09/30/2014 04:00 EDT | Updated 11/29/2014 05:59 EST

Luka Magnotta Murder Trial: Day 2 Includes More Crime-Scene Exhibits

MONTREAL - A bizarre note naming Prime Minister Stephen Harper and his wife Laureen was part of the evidence viewed by jurors on the second day of Luka Rocco Magnotta's first-degree murder trial.

The jury took a closer look Tuesday at photos showing the contents of four parcels that were mailed to political offices in Ottawa and schools in Vancouver.

One of them contained a neatly written note on pink paper that included an obscenity and read: "Stephen Harper and Lauren (sic) Teskey will know who this is. They f--ked up big time!!"

Teskey is Harper's maiden name.

Magnotta faces a first-degree murder charge in the May 2012 slaying and dismemberment of Chinese student Jun Lin, 33.

He is also charged with criminally harassing Harper and other members of Parliament; mailing obscene and indecent material; committing an indignity to a body; and publishing obscene material.

Crown prosecutor Louis Bouthillier told jurors in his opening statement Monday he intends to prove the act was deliberate and planned. He said the evidence will show Magnotta killed Lin, dismembered his corpse and sent his hands and feet by mail to Ottawa and Vancouver.

Magnotta, 32, pleaded not guilty on Monday to all five charges. He has admitted to authoring the crimes, but his lawyer has indicated he will mount a defence of mental disorder to seek a verdict of not criminally responsible.

On Tuesday, the jurors were able to view photos taken in 2012 by three Montreal police crime-scene technicians.

One officer's photos showed the parcels that were mailed to Ottawa and Vancouver.

Caroline Simoneau testified about items recovered from their police counterparts in both cities in June 2012: Canada Post boxes and their contents.

One of the parcels mailed to Ottawa was destined for the Conservative Party of Canada, while the other was sent to Liberal party headquarters in Ottawa. The Vancouver ones were sent to two schools.

One of the Vancouver-bound boxes had a heart drawn in black marker at the bottom, while another contained dark stains.

Among the items recovered from the boxes were pink tissue paper, gift bags and a handwritten note in each, including at least one bearing the name of "Lauren Teskey." While the name is misspelled, it clearly refers to Harper's wife.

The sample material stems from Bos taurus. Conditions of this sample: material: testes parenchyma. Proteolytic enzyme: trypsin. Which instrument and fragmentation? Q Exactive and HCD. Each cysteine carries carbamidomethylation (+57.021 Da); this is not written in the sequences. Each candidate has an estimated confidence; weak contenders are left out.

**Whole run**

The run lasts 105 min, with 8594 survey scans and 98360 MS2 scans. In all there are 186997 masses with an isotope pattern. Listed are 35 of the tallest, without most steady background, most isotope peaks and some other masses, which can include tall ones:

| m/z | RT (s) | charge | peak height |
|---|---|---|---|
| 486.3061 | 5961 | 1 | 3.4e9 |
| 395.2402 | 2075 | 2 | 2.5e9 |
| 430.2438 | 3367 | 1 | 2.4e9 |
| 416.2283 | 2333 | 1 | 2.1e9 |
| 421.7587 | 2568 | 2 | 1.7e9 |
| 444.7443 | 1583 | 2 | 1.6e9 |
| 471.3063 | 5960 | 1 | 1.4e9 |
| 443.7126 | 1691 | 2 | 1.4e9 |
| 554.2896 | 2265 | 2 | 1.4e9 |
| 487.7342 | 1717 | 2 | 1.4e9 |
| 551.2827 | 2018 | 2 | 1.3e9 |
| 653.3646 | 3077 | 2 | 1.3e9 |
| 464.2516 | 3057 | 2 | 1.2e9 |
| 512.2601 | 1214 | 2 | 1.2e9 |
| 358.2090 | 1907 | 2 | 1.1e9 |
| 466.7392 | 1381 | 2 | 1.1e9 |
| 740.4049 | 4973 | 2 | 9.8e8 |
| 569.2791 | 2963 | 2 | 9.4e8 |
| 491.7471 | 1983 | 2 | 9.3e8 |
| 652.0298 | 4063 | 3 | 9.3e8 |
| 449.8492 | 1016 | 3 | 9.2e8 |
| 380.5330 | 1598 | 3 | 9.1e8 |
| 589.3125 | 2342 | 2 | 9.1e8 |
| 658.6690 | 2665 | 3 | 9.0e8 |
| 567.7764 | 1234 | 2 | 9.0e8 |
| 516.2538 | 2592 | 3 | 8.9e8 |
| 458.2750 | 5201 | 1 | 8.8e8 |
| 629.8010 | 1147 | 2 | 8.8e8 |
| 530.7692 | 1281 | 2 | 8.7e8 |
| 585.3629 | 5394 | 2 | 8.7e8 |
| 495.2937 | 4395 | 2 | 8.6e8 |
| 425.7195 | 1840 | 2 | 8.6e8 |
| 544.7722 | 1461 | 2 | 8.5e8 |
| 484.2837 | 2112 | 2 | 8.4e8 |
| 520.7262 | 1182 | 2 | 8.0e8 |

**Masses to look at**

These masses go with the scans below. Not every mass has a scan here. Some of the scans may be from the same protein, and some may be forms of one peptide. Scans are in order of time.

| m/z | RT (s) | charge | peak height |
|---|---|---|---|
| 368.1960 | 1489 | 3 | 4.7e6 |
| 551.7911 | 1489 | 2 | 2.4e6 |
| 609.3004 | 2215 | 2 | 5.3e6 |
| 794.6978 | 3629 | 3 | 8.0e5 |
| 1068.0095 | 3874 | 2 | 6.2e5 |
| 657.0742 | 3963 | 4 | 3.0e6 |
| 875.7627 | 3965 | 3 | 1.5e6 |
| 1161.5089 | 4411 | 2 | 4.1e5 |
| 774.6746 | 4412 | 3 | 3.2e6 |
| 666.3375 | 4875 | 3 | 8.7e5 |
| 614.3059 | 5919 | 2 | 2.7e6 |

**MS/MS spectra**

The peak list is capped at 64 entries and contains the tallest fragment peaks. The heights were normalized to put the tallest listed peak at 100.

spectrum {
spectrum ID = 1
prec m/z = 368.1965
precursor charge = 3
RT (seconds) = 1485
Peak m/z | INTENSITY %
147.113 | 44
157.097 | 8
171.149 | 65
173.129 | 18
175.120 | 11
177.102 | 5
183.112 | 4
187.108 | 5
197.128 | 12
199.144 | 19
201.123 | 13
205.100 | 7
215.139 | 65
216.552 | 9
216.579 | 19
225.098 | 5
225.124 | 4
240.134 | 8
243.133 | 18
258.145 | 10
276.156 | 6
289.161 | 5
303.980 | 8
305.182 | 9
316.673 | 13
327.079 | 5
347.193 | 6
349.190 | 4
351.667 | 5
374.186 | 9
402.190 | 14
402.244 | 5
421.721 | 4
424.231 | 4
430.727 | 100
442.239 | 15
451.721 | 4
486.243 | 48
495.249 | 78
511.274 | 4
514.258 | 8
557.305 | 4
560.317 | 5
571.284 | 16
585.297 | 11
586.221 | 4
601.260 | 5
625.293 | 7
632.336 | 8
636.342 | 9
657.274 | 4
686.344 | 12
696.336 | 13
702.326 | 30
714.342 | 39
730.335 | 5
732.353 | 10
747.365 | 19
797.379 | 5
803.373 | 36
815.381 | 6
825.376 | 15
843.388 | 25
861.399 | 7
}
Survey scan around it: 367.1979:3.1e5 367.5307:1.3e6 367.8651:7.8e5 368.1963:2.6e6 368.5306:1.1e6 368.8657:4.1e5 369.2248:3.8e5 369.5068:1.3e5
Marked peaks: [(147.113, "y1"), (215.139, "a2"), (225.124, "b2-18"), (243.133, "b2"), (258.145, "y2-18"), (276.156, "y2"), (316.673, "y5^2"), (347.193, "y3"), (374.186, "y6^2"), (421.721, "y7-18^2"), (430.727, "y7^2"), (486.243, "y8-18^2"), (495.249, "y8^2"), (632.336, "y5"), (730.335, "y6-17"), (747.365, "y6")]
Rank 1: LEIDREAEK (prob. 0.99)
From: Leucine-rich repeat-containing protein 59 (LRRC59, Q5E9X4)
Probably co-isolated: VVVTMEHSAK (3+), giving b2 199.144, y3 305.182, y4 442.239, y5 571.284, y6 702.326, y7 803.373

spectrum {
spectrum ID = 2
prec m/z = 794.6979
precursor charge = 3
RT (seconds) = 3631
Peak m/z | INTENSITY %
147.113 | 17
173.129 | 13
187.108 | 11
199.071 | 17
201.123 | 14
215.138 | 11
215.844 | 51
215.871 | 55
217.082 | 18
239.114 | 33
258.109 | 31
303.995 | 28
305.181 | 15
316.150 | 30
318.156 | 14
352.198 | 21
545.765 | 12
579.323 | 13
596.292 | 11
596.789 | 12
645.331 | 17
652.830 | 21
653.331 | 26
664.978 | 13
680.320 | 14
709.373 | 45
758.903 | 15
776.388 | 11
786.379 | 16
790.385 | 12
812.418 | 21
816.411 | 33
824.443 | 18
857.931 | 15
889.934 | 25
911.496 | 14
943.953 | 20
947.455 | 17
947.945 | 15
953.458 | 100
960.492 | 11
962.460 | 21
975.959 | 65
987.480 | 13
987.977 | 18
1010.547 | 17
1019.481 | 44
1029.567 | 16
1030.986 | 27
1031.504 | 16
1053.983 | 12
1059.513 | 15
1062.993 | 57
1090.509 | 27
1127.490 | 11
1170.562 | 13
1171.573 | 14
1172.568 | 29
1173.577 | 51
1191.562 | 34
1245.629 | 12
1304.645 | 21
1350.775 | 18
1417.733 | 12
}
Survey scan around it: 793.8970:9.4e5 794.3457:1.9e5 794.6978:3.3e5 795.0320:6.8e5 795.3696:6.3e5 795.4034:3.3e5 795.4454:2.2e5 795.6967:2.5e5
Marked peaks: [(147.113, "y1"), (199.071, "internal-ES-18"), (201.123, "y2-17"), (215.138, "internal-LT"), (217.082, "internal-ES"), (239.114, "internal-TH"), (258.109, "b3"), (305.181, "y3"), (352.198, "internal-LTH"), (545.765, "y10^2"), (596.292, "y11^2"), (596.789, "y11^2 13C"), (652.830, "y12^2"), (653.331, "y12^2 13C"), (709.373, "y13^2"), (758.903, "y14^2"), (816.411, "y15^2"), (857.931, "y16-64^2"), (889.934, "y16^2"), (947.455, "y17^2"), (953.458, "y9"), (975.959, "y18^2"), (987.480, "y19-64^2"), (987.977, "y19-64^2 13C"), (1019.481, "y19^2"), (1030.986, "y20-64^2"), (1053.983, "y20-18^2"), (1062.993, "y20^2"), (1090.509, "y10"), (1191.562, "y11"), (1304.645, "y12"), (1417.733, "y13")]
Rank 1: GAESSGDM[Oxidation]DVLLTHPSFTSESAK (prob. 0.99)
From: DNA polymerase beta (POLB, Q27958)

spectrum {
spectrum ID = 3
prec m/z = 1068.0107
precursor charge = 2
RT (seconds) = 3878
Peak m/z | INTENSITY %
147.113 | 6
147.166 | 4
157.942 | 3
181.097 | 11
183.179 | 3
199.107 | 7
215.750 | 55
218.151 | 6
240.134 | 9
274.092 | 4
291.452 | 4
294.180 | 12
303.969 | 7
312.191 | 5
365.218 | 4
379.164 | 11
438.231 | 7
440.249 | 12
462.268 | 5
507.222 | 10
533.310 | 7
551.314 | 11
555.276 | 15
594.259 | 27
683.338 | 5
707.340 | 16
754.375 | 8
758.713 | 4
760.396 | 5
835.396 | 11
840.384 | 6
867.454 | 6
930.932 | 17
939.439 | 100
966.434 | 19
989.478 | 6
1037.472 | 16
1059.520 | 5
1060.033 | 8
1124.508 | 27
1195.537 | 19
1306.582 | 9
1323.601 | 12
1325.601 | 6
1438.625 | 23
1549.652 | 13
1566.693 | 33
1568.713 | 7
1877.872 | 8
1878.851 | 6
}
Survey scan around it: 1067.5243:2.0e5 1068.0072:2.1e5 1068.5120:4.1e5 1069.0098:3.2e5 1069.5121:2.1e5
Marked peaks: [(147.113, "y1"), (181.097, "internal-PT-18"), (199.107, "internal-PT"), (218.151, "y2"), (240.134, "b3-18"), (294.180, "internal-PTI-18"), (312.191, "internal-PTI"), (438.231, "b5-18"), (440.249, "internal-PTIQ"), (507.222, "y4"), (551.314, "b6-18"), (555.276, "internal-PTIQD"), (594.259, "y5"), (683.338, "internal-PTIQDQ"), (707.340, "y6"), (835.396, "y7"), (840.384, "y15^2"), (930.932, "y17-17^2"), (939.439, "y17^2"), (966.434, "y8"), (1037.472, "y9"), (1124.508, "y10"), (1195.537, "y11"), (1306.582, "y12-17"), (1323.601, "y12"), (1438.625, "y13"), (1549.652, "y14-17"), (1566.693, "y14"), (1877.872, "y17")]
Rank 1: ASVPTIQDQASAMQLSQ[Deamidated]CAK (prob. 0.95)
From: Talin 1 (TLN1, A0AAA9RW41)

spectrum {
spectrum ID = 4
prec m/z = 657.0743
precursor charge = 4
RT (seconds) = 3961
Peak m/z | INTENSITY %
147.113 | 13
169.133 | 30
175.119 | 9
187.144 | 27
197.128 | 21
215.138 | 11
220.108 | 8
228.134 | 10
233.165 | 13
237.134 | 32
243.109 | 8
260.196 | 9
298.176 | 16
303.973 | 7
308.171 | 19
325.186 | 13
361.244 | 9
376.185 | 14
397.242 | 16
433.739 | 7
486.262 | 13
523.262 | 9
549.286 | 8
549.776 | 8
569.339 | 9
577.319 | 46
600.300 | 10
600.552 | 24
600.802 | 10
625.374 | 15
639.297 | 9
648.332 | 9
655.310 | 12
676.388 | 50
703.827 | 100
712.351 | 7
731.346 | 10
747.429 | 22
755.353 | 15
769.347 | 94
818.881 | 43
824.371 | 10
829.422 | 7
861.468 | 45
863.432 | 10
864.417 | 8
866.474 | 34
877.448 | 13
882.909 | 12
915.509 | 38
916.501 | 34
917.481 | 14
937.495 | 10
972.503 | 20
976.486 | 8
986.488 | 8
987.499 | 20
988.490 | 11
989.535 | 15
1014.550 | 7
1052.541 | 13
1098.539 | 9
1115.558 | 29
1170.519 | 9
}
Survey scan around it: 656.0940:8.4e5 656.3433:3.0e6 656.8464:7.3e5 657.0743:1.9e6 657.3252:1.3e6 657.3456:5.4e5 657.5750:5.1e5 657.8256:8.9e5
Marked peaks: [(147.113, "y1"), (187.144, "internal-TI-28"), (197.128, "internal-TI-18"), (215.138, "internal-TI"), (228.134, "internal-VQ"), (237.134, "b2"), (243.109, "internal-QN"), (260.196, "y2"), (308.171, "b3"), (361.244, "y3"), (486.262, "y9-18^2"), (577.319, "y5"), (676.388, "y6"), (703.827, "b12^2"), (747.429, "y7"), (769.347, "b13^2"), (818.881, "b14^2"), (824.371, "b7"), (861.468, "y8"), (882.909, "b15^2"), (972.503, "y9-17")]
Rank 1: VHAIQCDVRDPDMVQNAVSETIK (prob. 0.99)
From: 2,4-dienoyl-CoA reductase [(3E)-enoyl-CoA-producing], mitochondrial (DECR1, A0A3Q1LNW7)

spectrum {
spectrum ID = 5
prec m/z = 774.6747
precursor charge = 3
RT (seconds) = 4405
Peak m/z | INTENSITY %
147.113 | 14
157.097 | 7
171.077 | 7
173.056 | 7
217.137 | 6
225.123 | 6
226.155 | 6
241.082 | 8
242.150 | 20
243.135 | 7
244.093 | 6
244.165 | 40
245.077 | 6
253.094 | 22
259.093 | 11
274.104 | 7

In another note addressed to the Liberal headquarters, she is mentioned again. "You need to speak to Laureen Teskey & her family, lots to hide!," it read.

One of the boxes sent to Vancouver also contained a threatening poem that read: "Roses are red, violets are blue, the police will need dental records to identify you, bi--h."

Another officer's photographs took jurors inside the infamous Apt. 208 in a west-end Montreal building where Lin's slaying is alleged to have occurred.

Chantal Turmel told the jury she was instructed by investigators that a video had been circulating on the Internet depicting the dismemberment of a man.

She testified homicide investigators asked her to find certain items that figured prominently in it — notably, a poster from the movie "Casablanca," a yellow T-shirt and a wine bottle Turmel testified was used to sodomize the victim. The label on the bottle carried the words "Wish for Love."

She says she found all three outside the building in a garbage truck.

Later, Turmel showed photos from inside the bachelor apartment, which was rented by Magnotta. It was largely empty of actual contents and Simoneau testified they gathered numerous personal items in the trash outside the building.

As police gathered evidence, there were red marks and splotches found throughout the tiny apartment. A large stain soaked through the partially covered mattress found in the unit. There was also red pools under the vegetable crisper and the freezer in the refrigerator.

Forensic biologists will testify next week as to what those marks were.

Turmel also snapped the photo of an inscription in red marker inside the closet: "If you don't like the reflection, don't look in the mirror. I don't care."

"It smelled a bit rotten, " Turmel testified, referring to the apartment.

Finally, a third officer's photos traced the route to a heavy brush-filled area where detectives found a human skull on July 1, 2012, more than one month after the discovery of a torso.

Richard Dionne took photographs of the route from the Angrignon subway station to an adjoining Montreal park where a mummified skull was found in tall grass. It was largely unidentifiable except for bits of hair and teeth.

Throughout, the jury remained impassive as the images flashed on screens in front of them.

Magnotta's lawyer, Luc Leclair, told the court Monday his client has been diagnosed with borderline personality disorder shortly before the slaying and that he suffered from schizophrenia.

Bouthillier also told jurors the first 53 seconds of the so-called murder video actually shows footage shot of a different man one week earlier. He said the rest of the video shows Lin.

The eight female and six male jurors are expected to view the video in the third week of the trial.

Leclair spent much of Tuesday afternoon cross-examining Simoneau and registering as defence exhibits several of the items recovered from the trash.

The trial is expected to last between six and eight weeks and feature some 60 witnesses.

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